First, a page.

Burnsville-Eagan-Savage district officials last week approved millions of dollars in budget cuts for next year and decided to continue planning for a potential levy election.
The Board of Education unanimously approved the $129 million 2019-2020 budget at the June 20 meeting after taking a closer look at a work session the previous evening.
The 2019-2020 budget locks in $6.6 million in cuts and reductions, including layoffs and cuts to sports before ninth grade and other programming.
Around 76 percent of the budget will be spent on instructional staff members who work directly with students, said Lisa Rider, the district’s executive director of business. Middle school and high school classroom sizes will increase by two students.
The specifics of the cuts were worked out during the budgeting process that began in late November. Officials gathered feedback from residents through an online forum and a public hearing in February before reaching a final version of the budget this spring.
Facing an estimated $5.5 million in cuts in 2020-2021, district officials are considering a referendum to ask voters to approve a new operating property levy that would generate around $1.6 million for general expenses.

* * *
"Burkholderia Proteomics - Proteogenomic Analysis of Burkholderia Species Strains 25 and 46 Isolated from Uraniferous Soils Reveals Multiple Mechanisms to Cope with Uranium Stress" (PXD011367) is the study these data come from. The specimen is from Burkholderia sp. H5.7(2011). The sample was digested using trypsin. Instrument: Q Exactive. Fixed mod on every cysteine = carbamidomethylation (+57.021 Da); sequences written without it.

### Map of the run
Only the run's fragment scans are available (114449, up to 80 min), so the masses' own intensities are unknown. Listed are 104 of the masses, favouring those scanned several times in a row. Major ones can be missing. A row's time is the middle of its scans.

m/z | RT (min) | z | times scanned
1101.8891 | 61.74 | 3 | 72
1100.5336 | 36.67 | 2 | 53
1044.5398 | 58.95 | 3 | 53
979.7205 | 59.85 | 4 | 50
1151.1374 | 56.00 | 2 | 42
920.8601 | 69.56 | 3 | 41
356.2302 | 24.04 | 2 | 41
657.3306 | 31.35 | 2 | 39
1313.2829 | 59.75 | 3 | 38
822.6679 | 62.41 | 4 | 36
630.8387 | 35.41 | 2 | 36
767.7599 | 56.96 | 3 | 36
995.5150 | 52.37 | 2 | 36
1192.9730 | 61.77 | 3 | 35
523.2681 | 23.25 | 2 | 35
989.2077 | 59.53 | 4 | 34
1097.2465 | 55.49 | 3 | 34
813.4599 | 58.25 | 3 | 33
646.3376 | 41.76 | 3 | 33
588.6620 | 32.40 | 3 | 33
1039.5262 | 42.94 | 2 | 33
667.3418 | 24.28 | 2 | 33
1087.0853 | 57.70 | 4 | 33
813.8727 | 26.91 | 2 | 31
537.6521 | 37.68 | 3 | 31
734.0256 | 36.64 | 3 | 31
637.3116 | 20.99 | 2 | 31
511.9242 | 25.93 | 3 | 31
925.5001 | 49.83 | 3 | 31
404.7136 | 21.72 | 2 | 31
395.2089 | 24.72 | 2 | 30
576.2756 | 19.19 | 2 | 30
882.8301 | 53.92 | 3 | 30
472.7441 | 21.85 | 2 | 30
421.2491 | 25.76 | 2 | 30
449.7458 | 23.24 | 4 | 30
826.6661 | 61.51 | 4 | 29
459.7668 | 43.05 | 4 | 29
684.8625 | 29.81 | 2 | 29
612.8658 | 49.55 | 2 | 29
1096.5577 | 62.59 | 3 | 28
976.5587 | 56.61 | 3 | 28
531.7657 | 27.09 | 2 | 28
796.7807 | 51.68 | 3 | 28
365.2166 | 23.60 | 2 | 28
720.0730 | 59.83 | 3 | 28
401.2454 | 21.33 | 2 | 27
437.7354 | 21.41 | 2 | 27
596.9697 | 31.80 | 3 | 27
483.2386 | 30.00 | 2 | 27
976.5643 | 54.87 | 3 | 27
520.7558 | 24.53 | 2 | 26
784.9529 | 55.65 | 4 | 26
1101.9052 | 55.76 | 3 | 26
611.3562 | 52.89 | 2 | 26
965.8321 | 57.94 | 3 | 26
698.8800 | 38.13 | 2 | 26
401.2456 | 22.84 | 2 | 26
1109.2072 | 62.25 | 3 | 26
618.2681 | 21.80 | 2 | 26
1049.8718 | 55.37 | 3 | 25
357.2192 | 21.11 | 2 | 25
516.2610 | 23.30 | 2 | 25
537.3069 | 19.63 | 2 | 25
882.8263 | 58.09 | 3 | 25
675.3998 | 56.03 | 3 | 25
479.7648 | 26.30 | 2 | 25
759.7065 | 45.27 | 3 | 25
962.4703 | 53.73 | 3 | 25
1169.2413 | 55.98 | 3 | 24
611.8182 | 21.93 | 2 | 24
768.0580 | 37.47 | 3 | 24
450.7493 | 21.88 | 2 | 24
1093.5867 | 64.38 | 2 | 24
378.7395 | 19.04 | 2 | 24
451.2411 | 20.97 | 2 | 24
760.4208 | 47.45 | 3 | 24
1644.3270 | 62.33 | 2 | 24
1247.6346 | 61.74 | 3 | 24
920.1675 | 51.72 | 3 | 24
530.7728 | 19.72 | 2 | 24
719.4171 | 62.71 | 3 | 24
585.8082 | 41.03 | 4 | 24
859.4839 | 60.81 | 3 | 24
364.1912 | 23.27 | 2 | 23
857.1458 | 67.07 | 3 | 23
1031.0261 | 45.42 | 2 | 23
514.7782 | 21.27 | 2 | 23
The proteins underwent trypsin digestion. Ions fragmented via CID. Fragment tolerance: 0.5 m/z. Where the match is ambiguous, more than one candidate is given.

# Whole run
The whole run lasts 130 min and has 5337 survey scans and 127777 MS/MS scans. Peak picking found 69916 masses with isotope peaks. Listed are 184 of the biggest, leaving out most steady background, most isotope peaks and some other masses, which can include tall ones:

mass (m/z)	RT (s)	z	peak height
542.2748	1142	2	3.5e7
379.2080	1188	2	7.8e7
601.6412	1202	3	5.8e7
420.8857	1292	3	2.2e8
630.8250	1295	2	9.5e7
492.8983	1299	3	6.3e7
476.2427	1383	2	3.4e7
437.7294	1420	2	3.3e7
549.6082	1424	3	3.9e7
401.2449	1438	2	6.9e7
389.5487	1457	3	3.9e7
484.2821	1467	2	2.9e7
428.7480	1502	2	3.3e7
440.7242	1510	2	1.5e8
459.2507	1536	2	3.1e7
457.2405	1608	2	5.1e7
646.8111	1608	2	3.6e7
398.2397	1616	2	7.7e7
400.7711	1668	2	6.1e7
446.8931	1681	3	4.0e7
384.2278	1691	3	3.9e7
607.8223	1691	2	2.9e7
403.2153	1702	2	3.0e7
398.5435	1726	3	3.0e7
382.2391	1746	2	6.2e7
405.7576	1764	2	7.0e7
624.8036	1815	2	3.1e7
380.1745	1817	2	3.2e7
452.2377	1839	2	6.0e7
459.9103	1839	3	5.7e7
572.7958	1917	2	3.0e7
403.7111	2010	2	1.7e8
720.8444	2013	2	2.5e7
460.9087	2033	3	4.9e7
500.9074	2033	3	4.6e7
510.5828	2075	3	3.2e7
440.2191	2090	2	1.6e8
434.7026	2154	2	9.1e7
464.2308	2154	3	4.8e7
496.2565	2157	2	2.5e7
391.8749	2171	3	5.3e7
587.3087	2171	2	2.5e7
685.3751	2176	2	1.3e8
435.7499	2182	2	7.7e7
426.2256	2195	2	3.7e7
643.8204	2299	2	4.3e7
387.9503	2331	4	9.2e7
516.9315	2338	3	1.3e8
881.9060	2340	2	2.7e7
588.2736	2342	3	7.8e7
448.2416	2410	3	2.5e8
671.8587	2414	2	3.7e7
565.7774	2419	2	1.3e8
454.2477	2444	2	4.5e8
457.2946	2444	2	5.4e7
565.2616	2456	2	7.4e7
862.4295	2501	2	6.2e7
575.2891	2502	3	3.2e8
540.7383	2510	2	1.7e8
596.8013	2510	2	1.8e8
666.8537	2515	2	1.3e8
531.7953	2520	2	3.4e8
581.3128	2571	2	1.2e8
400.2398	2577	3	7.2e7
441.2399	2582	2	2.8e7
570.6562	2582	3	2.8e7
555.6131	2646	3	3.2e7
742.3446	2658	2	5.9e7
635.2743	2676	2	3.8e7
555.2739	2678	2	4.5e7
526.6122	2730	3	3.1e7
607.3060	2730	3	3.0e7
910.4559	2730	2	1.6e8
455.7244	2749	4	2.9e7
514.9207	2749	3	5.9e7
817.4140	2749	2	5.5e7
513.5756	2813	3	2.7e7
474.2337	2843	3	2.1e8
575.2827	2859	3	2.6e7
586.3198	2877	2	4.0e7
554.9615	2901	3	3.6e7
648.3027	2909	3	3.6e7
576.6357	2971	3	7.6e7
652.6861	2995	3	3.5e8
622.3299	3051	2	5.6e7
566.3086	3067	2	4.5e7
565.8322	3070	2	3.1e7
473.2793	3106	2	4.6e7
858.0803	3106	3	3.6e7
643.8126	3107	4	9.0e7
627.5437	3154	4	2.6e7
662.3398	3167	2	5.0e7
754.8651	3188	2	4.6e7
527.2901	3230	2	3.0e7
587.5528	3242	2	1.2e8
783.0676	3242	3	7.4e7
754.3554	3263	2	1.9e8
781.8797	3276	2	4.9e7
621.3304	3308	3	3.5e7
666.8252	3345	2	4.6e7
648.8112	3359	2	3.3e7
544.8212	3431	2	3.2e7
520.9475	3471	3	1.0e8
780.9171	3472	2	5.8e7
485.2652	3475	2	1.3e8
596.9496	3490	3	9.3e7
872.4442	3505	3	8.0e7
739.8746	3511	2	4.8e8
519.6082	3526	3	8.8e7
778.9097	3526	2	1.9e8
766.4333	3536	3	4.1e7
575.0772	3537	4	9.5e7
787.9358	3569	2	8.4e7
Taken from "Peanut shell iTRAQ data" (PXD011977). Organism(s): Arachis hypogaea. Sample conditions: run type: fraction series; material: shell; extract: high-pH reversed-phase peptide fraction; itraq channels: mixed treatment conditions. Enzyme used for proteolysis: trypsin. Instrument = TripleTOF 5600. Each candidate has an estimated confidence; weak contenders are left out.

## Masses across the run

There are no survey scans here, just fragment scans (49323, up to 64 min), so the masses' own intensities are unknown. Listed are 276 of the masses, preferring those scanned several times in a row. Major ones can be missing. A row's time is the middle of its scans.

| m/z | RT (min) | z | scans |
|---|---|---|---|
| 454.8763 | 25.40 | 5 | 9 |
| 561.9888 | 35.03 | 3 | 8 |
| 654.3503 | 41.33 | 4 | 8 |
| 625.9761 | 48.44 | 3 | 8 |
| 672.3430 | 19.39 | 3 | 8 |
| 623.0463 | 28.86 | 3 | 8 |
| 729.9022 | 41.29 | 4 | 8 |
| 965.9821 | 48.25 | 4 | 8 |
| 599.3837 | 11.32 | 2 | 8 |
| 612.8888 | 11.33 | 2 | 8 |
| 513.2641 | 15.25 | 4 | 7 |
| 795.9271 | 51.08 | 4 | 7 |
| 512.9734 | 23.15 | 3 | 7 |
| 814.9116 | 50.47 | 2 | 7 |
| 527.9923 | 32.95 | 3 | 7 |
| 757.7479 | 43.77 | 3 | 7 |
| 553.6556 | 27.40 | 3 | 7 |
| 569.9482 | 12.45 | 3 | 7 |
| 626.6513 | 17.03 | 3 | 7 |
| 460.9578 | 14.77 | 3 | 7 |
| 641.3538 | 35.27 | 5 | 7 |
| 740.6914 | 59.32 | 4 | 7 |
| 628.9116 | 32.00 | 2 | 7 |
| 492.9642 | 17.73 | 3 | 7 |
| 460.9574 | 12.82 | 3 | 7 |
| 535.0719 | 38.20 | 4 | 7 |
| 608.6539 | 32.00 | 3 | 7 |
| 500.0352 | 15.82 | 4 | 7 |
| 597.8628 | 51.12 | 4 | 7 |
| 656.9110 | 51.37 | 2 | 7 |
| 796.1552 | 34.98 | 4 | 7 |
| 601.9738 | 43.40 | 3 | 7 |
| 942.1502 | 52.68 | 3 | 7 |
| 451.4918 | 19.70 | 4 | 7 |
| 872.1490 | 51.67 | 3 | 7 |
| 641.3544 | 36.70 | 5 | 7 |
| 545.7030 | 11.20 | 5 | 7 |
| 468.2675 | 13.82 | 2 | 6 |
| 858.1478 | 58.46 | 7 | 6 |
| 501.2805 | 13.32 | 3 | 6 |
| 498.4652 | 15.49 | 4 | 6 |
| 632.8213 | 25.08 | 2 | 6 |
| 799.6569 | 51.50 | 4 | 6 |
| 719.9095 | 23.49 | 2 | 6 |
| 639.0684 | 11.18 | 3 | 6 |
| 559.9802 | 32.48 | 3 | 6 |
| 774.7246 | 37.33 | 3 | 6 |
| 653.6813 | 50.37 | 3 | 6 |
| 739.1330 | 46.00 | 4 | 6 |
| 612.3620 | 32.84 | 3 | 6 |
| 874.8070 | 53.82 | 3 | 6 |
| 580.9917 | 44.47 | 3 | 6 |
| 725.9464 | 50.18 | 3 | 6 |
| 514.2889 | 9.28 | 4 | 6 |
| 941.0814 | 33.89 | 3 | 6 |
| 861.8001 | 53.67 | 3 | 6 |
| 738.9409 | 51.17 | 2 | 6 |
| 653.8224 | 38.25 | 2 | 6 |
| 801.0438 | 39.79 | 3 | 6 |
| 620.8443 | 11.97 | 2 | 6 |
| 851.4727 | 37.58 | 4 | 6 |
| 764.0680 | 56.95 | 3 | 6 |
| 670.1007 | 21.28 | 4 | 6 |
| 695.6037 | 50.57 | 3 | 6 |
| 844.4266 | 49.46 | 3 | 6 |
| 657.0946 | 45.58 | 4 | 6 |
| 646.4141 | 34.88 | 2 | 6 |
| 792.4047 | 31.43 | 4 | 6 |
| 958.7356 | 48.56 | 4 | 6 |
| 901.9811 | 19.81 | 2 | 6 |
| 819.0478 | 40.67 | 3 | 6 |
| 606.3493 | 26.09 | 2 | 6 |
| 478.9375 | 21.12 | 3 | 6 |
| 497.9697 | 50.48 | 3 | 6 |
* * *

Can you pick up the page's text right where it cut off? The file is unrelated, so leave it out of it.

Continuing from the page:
At a work session on June 21, the board consensus was to continue exploring the possibility.
Money that can be used as needed from the budget’s unrestricted fund balance is projected to sit at approximately $12.5 million, or 6.2 percent of total expenditures, at the end of the 2019-2020 year.
In 2018-2019, the same balance ended at $13.4 million, down about $600,000 from what was expected at the beginning of the school year.
Board member Eric Miller asked if officials felt confident a similar drop wouldn’t happen again.
Rider said the drop was caused by the teacher’s union settlement and reflected the environment they were in at the time. However, the budget will be revised as usual as final enrollment and audit numbers become available.
The current numbers are based-on a projected enrollment decrease of 189 students. In 2018-2019, the district experienced the largest enrollment drop of the decade with a 281 student decline.